After over a year of online schooling, missed friends, cancelled sports, closed playgrounds, and hundreds of days spent indoors, Alexandra Lange wants to let kids lead the way this summer.
Lange, a design critic and author of The Design of Childhood: How the Material World Shapes Independent Kids, says making space for play is important right now.
“I feel like the bottom line of what the pandemic and the quarantine have denied a lot of people are those moments of, like, coming together and joy. And play just seems like this shortcut to us getting back into it and being able to use those muscles again,” Lange said in an interview with Tapestry host Mary Hynes.
When the playscape Swing Time popped up in Boston in 2014, visitors started having too much fun. The 20 hoop-shaped swings suspended from a white shade structure light up when in use, glowing purple with vigorous motion. Its creators at Höweler + Yoon Architecture had imagined people would swing in ones and twos. Instead groups tried to pile on together, hoping to share the sway and have a conversation.
Susannah Walker, co-founder of the newly created British charity Make Space for Girls, saw in Swing Time something that would have delighted her 17-year-old self. “At the end of the summer holidays my friend and I ran out of money,” Walker wrote in a March post. “We had nothing to do and there was nowhere to go. So we’d go and hang out on the swings in the early evening and chat as the light slowly faded into dusk. It was better than sitting around at home.”
She highlights Swing Time to illustrate two points: One, girls love swings. And two, there aren’t enough swings made for teenage girls. “They are almost always placed with the equipment for younger children, so that if teenagers use them they are seen as invaders.”
There also aren’t enough spaces for teen girls. Where aren’t teenagers seen as invaders? They are too big, too loud, too old for playgrounds, at least in the eyes of parents; and too young, too loud, too broke for restaurants, bars and stores. The problem is magnified for teen girls who, surveys show, are less likely to use the basketball courts and skate parks intended for adolescents, and run the risk of harassment, or worse, when they appear in adult spaces.
On July 5, 1976, Philadelphia capped off the nation’s bicentennial celebrations not with flags and fireworks — all those grand displays were held on the 4th — but with play. Frisbee Golf on Winter Street. Paper airplanes at Logan Circle. Kid-sized pick-up sticks at 20th and Parkway. Music was provided by a giant xylophone and kazoos on Park Town Place and a Jamaican steel band at 22nd Street.
This grand day of play was organized by Bernie DeKoven, a game designer and “fun theorist” who believed “being at play together is being in flow together,” quoting psychologist Mihaly Csikszentmihalyi, known for his theory that humans are happiest in a state of absorption within an activity. Given the right environment, given permission to join in the fun, humans have the ability to “form play communities.”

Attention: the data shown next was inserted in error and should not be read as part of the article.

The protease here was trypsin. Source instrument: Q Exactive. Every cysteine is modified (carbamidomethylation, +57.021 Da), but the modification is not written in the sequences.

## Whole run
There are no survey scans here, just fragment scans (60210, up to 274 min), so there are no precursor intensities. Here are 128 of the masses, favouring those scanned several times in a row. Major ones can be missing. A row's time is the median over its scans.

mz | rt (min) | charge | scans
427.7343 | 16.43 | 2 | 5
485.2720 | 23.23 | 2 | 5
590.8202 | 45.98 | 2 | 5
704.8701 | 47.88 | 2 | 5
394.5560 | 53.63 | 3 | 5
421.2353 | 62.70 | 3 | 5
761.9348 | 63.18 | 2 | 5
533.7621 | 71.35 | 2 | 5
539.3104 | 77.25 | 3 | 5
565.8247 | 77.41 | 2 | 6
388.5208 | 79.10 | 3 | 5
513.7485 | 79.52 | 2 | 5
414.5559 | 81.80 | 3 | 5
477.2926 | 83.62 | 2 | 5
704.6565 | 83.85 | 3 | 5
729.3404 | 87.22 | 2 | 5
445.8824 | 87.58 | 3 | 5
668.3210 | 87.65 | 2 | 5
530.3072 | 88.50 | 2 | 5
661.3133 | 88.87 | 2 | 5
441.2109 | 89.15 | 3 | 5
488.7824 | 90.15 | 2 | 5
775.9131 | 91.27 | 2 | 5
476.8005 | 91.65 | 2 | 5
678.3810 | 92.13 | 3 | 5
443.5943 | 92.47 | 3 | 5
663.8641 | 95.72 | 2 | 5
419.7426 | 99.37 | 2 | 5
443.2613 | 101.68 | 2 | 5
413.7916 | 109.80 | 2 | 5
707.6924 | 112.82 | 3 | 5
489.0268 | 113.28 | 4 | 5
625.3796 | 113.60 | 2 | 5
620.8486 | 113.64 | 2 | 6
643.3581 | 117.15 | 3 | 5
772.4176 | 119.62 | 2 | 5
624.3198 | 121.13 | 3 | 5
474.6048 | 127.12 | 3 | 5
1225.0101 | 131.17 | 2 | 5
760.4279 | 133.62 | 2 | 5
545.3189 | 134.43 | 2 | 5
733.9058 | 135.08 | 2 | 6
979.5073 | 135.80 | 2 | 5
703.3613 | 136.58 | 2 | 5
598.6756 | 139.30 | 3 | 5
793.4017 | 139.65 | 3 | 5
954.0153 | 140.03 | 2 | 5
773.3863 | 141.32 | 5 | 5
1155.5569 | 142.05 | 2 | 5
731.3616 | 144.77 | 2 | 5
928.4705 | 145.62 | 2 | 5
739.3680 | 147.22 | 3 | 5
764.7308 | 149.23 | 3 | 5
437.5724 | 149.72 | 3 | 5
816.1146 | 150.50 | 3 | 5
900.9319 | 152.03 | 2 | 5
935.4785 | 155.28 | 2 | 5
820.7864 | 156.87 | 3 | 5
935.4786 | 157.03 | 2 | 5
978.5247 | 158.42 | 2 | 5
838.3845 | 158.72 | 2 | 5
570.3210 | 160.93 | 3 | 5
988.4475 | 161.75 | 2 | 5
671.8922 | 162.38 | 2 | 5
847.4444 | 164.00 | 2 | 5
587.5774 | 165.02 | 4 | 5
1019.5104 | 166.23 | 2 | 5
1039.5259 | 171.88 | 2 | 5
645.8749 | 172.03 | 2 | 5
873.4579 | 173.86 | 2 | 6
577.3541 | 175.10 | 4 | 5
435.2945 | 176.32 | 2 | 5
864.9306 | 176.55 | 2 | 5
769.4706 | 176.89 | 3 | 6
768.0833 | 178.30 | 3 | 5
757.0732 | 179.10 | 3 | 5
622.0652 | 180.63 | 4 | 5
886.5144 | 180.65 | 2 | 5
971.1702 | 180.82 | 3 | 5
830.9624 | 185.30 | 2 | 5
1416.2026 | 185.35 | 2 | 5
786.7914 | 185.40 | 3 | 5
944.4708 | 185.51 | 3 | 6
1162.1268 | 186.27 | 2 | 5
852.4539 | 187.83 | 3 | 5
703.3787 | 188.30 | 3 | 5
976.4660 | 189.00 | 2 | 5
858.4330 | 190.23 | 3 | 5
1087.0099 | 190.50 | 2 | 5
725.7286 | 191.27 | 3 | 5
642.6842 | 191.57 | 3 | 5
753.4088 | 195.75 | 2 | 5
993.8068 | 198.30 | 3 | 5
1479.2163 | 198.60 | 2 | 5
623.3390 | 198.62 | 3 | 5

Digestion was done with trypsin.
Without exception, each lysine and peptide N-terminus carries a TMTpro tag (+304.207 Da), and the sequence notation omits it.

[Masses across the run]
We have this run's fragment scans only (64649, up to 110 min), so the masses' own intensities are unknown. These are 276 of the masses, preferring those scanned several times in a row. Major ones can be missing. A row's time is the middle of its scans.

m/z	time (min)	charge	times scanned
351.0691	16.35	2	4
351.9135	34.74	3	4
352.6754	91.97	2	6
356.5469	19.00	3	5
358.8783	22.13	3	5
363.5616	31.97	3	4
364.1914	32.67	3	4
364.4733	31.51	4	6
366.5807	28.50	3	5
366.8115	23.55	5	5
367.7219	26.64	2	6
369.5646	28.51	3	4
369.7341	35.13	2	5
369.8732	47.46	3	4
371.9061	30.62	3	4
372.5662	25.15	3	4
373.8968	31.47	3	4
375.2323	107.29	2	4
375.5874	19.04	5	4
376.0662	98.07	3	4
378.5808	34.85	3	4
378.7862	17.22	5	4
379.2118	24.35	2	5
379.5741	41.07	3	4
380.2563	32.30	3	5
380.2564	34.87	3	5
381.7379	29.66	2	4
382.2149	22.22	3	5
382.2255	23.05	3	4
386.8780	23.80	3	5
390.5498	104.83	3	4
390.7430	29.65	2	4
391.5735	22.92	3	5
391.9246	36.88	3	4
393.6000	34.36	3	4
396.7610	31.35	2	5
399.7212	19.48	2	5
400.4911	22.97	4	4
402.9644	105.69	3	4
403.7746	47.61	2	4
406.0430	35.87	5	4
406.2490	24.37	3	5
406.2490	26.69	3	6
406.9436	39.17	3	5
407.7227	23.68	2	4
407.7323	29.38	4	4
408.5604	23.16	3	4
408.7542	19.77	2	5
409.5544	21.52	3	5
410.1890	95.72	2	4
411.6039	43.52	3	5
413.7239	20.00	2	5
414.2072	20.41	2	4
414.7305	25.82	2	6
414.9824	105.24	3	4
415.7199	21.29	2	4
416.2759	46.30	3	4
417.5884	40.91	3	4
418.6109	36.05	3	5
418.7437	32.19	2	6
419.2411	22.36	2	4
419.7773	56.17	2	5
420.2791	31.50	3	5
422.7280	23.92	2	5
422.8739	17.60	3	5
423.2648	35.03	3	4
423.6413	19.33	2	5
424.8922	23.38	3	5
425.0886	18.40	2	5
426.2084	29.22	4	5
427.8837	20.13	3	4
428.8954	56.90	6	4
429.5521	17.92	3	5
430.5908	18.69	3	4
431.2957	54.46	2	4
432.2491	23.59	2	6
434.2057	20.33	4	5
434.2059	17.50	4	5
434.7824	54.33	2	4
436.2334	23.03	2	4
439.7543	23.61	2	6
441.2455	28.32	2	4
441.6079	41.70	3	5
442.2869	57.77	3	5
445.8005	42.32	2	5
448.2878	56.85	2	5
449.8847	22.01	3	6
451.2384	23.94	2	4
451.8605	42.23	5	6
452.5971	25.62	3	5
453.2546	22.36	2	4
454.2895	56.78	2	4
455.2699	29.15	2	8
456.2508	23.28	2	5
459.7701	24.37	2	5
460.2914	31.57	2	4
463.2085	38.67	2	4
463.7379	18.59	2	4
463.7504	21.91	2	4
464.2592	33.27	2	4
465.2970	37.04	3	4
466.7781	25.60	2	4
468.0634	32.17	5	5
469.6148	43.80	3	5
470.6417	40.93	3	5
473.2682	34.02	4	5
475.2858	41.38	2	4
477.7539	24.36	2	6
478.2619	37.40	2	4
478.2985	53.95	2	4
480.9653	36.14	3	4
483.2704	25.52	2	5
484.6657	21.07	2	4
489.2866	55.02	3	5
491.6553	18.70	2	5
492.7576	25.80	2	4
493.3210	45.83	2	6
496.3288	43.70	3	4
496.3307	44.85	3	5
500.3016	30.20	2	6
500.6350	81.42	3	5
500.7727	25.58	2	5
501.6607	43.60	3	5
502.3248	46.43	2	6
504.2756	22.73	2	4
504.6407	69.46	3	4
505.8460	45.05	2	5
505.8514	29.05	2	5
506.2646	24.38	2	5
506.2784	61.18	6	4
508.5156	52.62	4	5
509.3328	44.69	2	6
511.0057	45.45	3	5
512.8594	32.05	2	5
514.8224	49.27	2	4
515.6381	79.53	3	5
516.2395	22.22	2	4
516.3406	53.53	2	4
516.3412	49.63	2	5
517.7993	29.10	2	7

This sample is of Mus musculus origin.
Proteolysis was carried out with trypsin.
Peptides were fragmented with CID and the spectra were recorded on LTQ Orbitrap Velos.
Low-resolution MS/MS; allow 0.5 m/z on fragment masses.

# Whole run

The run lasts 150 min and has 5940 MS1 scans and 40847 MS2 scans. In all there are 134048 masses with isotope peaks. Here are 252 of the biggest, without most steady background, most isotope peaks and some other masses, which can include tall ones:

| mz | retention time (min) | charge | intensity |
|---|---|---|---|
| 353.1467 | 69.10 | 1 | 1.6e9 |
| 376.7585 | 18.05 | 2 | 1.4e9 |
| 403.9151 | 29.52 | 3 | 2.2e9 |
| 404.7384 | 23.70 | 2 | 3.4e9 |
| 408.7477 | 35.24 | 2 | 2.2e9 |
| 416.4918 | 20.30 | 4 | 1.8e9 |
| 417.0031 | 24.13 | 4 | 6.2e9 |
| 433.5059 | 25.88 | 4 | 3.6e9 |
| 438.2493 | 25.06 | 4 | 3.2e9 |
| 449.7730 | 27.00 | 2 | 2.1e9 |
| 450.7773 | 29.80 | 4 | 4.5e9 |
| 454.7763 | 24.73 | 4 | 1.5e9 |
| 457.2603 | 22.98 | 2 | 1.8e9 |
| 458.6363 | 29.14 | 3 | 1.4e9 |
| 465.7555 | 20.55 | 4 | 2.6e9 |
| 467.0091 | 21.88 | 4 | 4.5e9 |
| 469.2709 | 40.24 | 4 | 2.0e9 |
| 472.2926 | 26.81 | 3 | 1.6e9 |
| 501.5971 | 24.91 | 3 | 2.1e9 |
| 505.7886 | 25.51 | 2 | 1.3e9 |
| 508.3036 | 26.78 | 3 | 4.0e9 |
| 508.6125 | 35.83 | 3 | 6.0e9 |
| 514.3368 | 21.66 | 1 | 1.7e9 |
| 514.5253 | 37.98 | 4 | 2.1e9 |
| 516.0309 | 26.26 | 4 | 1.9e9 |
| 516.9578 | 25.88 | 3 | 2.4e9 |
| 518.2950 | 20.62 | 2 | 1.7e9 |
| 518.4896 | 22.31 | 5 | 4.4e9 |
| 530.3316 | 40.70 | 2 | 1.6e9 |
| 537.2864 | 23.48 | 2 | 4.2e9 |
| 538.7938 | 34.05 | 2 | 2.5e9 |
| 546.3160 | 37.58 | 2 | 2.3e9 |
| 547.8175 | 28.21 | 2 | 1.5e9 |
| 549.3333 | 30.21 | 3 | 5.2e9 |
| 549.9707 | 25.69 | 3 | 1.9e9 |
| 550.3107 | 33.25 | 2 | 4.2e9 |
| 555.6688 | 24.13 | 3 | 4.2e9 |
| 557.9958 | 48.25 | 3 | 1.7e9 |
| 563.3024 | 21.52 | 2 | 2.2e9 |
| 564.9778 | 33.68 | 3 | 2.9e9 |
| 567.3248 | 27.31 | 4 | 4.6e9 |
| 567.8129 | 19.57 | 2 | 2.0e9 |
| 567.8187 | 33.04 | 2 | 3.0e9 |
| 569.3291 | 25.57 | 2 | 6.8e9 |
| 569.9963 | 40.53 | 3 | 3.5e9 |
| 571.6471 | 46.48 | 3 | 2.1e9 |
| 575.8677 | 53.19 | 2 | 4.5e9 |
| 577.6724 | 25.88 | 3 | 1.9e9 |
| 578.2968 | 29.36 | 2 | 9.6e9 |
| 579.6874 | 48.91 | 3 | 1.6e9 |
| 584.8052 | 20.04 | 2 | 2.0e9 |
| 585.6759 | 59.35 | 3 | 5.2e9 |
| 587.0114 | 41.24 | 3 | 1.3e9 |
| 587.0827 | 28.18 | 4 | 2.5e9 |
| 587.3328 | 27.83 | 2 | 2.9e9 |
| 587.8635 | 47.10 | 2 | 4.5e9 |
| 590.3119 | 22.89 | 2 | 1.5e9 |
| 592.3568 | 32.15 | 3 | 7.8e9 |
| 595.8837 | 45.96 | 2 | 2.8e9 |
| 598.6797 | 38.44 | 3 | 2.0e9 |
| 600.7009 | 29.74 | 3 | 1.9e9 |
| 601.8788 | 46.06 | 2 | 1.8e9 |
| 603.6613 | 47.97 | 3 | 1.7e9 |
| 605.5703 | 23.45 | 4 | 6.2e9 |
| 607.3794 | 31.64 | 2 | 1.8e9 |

After more than a year of closed schools, shuttered playgrounds, canceled sports and called-off birthday parties, the idea of a “Playday on the Parkway” like Philadelphia’s or, better yet, many play days on many parkways, sounds like just the sort of freedom and collective boost our children need. If it was a sign of patriotism in 1976 to open the streets and parks to fun, the symbolism would be even more powerful now. Let the children — not the cars, not the delivery trucks, not the Zooms — find their flow. Let’s declare this the Summer of Play.
Offices, particularly the open plans touted for their creative collisions, were designed to foster interaction. Designers and promoters of the open plan compared it to “a busy restaurant or lively cocktail party,” writes Jennifer Kaufmann-Buhler in her recent book, Open Plan: A Design History of the American Office, “where the general ambient noise of the space masked the individual conversations such that one could reasonably have a fairly private conversation despite being surrounded by people.” But as Robert Propst, the Herman Miller designer known as “the father of the cubicle” soon found out, most workplaces required a little more masking, and so the plans intended to spark our creativity also spawned a new set of designs to fix the noise.
In 1976, the Acoustic Conditioner was born. Each spherical conditioner, set atop a slender stalk, could be clipped to the top of a padded Action Office partition and was intended to “condition” the atmosphere for workers within a 12-foot diameter while looking like a George Lucas reject.
When designing an apartment with a view of the Colosseum, the first rule of architecture should be: Get out of the way. But that was not what the previous owners of this top-floor, two-story Roman apartment had done. The ceiling was low, the room was filled with columns, and there was a big box in the middle of the floor covering the mechanical equipment for the building’s elevator. “From the first moment, it wasn’t only an interior project,” says Massimo Alvisi, who with his wife and partner, Junko Kirimoto, took on the two-year renovation, completed just before the pandemic.
To make matters even more complicated, the apartment needed a new roof, a challenging maneuver in the center of a historic city like Rome, where, he notes, “everything you do has to be approved by the heritage board,” from the color of the outside stucco to window shapes and sizes.
But Alvisi Kirimoto prevailed, managing the complex process of getting stone, wood, glass, and steel up from the narrow streets to the penthouse, where a pitched roof now presides over a wide-open living space, with a raised stage that both covers that equipment and improves the angle on the Roman ruins from the blocky Gaetano Pesce sofas.